October 4, 2011: Talk Announcement - Michael Horn: "Of BATs and APEs: Designing Interactive Tabletop Exhibits for Natural History Museums"

Talk Announcement

Of BATs and APEs: Designing Interactive Tabletop Exhibits for Natural History Museums

Michael Horn
Assistant Professor
Computer Science and Learning Sciences
Tuesday October 11, 2011
2:00 p.m., 2068 ERF Building - EVL Cybercommons


In this talk I will present work on a project to design museum exhibits on evolution using multi-??touch tabletop technology. I will discuss multiple challenges in this design space, including working with emerging interactive technology, supporting collaborative learning about evolution, and integrating our work within the broader context of natural history museums. Our design process involved multiple rounds of development and testing with an emphasis on increasing ecological validity over time. In addition to pitfalls, dead ends, and detours, I will show some of the designs that seem to be successful and present data that helps explain why. I will focus on an interactive phylogenetic tree building game that we evaluated with over 70 visitors at a well-??known university natural history museum. Our results show encouraging levels of focused engagement and suggest productive collaborative learning. A more detailed analysis that visitors were able to import collaborative practices of video game play into the museum context, which seems to have contributed to the outcomes we observed.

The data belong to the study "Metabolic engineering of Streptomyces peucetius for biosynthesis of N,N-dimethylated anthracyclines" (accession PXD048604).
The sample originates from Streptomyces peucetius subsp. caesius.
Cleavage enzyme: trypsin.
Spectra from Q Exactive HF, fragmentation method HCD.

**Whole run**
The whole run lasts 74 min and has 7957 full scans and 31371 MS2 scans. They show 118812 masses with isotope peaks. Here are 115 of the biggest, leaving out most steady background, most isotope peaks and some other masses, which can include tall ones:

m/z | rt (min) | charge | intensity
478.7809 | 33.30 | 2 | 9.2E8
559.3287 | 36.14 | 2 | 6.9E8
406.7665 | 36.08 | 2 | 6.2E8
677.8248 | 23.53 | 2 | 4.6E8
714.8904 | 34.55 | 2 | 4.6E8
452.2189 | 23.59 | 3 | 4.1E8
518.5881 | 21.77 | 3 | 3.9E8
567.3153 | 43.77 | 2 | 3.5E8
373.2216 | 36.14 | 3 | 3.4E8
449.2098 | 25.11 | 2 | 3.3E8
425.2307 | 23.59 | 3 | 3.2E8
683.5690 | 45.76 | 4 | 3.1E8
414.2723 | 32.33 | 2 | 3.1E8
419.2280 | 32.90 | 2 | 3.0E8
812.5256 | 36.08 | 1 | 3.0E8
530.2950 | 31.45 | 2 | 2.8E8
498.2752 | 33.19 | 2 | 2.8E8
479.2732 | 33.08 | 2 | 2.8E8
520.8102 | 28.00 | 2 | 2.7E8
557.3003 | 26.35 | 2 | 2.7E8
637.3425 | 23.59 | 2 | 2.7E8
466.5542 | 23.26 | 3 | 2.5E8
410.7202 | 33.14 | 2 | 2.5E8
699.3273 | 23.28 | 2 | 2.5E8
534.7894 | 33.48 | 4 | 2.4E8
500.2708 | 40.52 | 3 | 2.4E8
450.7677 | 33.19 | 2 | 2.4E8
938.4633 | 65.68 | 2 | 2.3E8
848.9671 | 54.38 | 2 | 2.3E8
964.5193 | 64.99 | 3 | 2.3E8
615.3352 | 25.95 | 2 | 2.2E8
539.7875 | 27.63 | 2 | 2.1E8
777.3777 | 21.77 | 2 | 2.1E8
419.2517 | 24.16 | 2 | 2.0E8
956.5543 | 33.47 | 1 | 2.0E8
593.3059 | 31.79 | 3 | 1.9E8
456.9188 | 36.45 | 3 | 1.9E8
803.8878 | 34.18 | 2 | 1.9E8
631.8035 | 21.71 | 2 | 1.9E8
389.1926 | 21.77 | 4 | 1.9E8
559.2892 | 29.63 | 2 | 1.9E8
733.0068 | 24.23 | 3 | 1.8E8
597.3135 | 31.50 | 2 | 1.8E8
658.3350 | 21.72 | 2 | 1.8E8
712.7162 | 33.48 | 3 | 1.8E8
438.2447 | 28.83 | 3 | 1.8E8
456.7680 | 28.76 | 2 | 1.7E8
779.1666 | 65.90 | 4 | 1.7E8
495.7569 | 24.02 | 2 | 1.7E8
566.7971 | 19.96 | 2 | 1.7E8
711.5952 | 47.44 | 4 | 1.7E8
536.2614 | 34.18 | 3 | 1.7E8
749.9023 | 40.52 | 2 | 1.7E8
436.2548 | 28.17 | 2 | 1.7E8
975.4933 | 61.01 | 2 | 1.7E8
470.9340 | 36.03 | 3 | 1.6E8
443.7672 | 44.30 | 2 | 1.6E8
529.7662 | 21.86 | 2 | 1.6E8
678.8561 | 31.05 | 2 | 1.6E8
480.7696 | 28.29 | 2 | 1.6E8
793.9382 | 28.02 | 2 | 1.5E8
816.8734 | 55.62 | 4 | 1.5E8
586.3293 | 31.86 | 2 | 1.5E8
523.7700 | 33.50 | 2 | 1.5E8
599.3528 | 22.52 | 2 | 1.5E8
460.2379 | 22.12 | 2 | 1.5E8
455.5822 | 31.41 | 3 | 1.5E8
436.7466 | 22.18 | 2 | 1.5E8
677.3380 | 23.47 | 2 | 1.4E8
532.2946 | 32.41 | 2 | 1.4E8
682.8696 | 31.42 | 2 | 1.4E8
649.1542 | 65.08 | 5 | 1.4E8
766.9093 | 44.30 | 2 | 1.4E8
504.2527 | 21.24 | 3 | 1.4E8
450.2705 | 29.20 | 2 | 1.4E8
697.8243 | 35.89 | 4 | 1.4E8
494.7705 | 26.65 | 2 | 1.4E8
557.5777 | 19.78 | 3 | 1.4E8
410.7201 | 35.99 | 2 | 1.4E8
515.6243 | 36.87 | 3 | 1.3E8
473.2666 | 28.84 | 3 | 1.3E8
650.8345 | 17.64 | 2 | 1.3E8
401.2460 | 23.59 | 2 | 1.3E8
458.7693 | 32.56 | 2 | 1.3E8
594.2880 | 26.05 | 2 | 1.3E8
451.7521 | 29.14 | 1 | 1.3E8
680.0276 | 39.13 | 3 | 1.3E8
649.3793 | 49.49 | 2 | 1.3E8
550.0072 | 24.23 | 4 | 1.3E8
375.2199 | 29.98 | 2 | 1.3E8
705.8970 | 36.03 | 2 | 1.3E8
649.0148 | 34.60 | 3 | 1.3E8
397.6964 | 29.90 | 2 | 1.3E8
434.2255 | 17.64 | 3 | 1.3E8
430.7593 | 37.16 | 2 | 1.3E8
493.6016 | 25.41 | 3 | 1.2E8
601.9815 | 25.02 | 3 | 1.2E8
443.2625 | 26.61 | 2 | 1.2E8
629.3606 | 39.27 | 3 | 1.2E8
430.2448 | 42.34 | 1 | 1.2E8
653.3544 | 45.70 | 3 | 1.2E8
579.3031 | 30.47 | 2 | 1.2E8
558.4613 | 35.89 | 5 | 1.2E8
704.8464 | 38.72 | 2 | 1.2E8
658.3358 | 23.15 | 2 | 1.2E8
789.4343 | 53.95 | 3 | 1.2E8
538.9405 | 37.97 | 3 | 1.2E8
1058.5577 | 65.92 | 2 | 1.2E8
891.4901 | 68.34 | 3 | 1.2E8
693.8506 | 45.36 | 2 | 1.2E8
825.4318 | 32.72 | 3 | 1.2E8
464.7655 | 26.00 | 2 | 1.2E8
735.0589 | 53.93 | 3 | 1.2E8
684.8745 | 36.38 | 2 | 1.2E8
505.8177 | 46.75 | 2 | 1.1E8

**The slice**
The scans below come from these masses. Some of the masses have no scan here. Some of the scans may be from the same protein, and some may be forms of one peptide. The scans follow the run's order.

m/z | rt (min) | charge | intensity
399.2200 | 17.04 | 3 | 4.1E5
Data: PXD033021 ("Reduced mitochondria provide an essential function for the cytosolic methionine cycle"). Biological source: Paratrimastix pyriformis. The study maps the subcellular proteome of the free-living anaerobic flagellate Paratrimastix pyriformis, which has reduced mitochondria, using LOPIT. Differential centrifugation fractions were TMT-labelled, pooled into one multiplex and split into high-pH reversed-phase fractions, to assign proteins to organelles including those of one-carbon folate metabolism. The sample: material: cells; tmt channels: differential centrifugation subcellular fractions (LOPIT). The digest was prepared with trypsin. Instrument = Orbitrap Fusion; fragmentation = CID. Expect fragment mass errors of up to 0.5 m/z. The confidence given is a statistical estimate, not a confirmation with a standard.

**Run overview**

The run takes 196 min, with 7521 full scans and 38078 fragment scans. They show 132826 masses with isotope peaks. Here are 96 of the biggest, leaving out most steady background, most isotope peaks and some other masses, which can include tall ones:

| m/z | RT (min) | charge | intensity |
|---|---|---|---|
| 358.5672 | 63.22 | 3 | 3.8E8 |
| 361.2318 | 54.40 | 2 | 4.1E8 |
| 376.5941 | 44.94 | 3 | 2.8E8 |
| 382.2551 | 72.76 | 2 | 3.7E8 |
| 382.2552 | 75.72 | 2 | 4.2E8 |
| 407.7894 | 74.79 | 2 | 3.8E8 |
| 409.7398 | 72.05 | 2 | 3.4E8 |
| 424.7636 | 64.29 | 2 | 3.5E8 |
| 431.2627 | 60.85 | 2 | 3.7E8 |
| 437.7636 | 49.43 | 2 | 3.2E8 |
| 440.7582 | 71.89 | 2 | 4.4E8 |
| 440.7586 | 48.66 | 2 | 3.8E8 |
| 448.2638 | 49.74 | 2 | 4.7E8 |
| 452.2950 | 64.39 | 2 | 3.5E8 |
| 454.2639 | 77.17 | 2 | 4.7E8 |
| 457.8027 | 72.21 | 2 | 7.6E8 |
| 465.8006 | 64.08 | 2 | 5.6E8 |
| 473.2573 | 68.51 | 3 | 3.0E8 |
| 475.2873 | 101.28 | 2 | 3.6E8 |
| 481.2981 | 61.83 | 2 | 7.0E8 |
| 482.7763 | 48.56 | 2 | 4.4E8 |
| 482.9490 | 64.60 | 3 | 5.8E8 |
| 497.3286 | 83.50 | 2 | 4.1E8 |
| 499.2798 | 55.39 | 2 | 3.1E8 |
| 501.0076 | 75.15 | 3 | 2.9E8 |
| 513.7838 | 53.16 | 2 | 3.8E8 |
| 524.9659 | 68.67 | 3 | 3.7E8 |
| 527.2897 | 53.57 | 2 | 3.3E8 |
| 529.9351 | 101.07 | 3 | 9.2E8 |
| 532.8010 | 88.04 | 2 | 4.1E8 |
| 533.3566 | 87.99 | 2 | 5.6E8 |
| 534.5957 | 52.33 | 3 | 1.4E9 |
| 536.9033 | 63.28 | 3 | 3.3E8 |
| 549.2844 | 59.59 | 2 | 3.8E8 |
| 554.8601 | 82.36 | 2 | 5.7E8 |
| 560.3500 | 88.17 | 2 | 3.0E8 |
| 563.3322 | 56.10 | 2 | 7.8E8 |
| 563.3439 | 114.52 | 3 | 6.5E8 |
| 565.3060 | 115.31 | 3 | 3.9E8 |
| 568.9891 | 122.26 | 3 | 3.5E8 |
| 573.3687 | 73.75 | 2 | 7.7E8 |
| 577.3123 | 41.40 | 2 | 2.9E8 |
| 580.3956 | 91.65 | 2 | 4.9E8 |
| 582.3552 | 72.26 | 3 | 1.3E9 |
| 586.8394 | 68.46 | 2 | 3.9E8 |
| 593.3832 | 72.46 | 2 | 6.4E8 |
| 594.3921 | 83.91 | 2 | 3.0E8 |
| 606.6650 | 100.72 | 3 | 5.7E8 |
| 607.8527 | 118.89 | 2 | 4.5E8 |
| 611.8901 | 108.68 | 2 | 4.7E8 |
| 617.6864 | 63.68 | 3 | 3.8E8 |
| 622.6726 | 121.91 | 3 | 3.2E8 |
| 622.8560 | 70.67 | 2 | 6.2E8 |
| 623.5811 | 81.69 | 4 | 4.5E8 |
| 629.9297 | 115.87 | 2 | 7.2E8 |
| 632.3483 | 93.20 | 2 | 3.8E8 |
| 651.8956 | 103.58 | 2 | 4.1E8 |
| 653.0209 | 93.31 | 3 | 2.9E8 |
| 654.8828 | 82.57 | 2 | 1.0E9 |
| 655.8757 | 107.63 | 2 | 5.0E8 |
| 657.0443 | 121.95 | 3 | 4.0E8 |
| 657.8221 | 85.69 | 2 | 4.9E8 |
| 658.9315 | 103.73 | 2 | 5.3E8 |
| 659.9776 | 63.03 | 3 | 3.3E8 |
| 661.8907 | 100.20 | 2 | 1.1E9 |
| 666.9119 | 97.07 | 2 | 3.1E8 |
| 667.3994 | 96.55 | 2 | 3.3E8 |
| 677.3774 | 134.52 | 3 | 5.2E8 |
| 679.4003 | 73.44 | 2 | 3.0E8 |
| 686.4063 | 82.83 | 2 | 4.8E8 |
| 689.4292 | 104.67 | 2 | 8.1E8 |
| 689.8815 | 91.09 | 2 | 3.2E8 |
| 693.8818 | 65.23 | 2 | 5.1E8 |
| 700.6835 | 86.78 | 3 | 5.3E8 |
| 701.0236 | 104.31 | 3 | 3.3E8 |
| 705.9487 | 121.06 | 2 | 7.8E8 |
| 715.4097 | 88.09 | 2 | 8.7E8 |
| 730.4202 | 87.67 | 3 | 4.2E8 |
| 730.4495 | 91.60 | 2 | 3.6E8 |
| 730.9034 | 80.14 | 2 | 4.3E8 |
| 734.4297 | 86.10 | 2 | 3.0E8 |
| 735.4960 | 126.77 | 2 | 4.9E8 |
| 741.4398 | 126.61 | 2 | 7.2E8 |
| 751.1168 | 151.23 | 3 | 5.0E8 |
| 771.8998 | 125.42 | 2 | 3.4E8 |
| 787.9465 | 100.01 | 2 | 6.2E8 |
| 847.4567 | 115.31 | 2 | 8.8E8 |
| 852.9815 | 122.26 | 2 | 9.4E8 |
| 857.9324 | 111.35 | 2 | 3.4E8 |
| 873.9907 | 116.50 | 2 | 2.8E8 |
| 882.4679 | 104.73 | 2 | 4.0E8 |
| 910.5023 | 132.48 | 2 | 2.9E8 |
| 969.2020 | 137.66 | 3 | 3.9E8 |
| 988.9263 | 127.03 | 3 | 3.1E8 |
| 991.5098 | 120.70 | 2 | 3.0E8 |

Michael S. Horn is an assistant professor at Northwestern University with a joint appointment in Computer Science and the Learning Sciences. Michael's research explores the use of emerging interactive technology in the design of novel learning experiences. His projects include the design and evaluation of a tangible computer programming language for use in science museums and early elementary school classrooms; the design of interactive technology to promote sustainability and learning in homes; and the design of multi-?? touch tabletop exhibits for use in natural history museums. Michael earned his Ph.D. in Computer Science at Tufts University working in the Human-??Computer Interaction Lab and the Developmental Technologies research group. He received his undergraduate degree in Computer Science from Brown University and has worked as a software engineer for several companies including Classroom Connect and iRobot Corporation. Michael?s work can be seen at the Boston Museum of Science and the Harvard Museum of Natural History.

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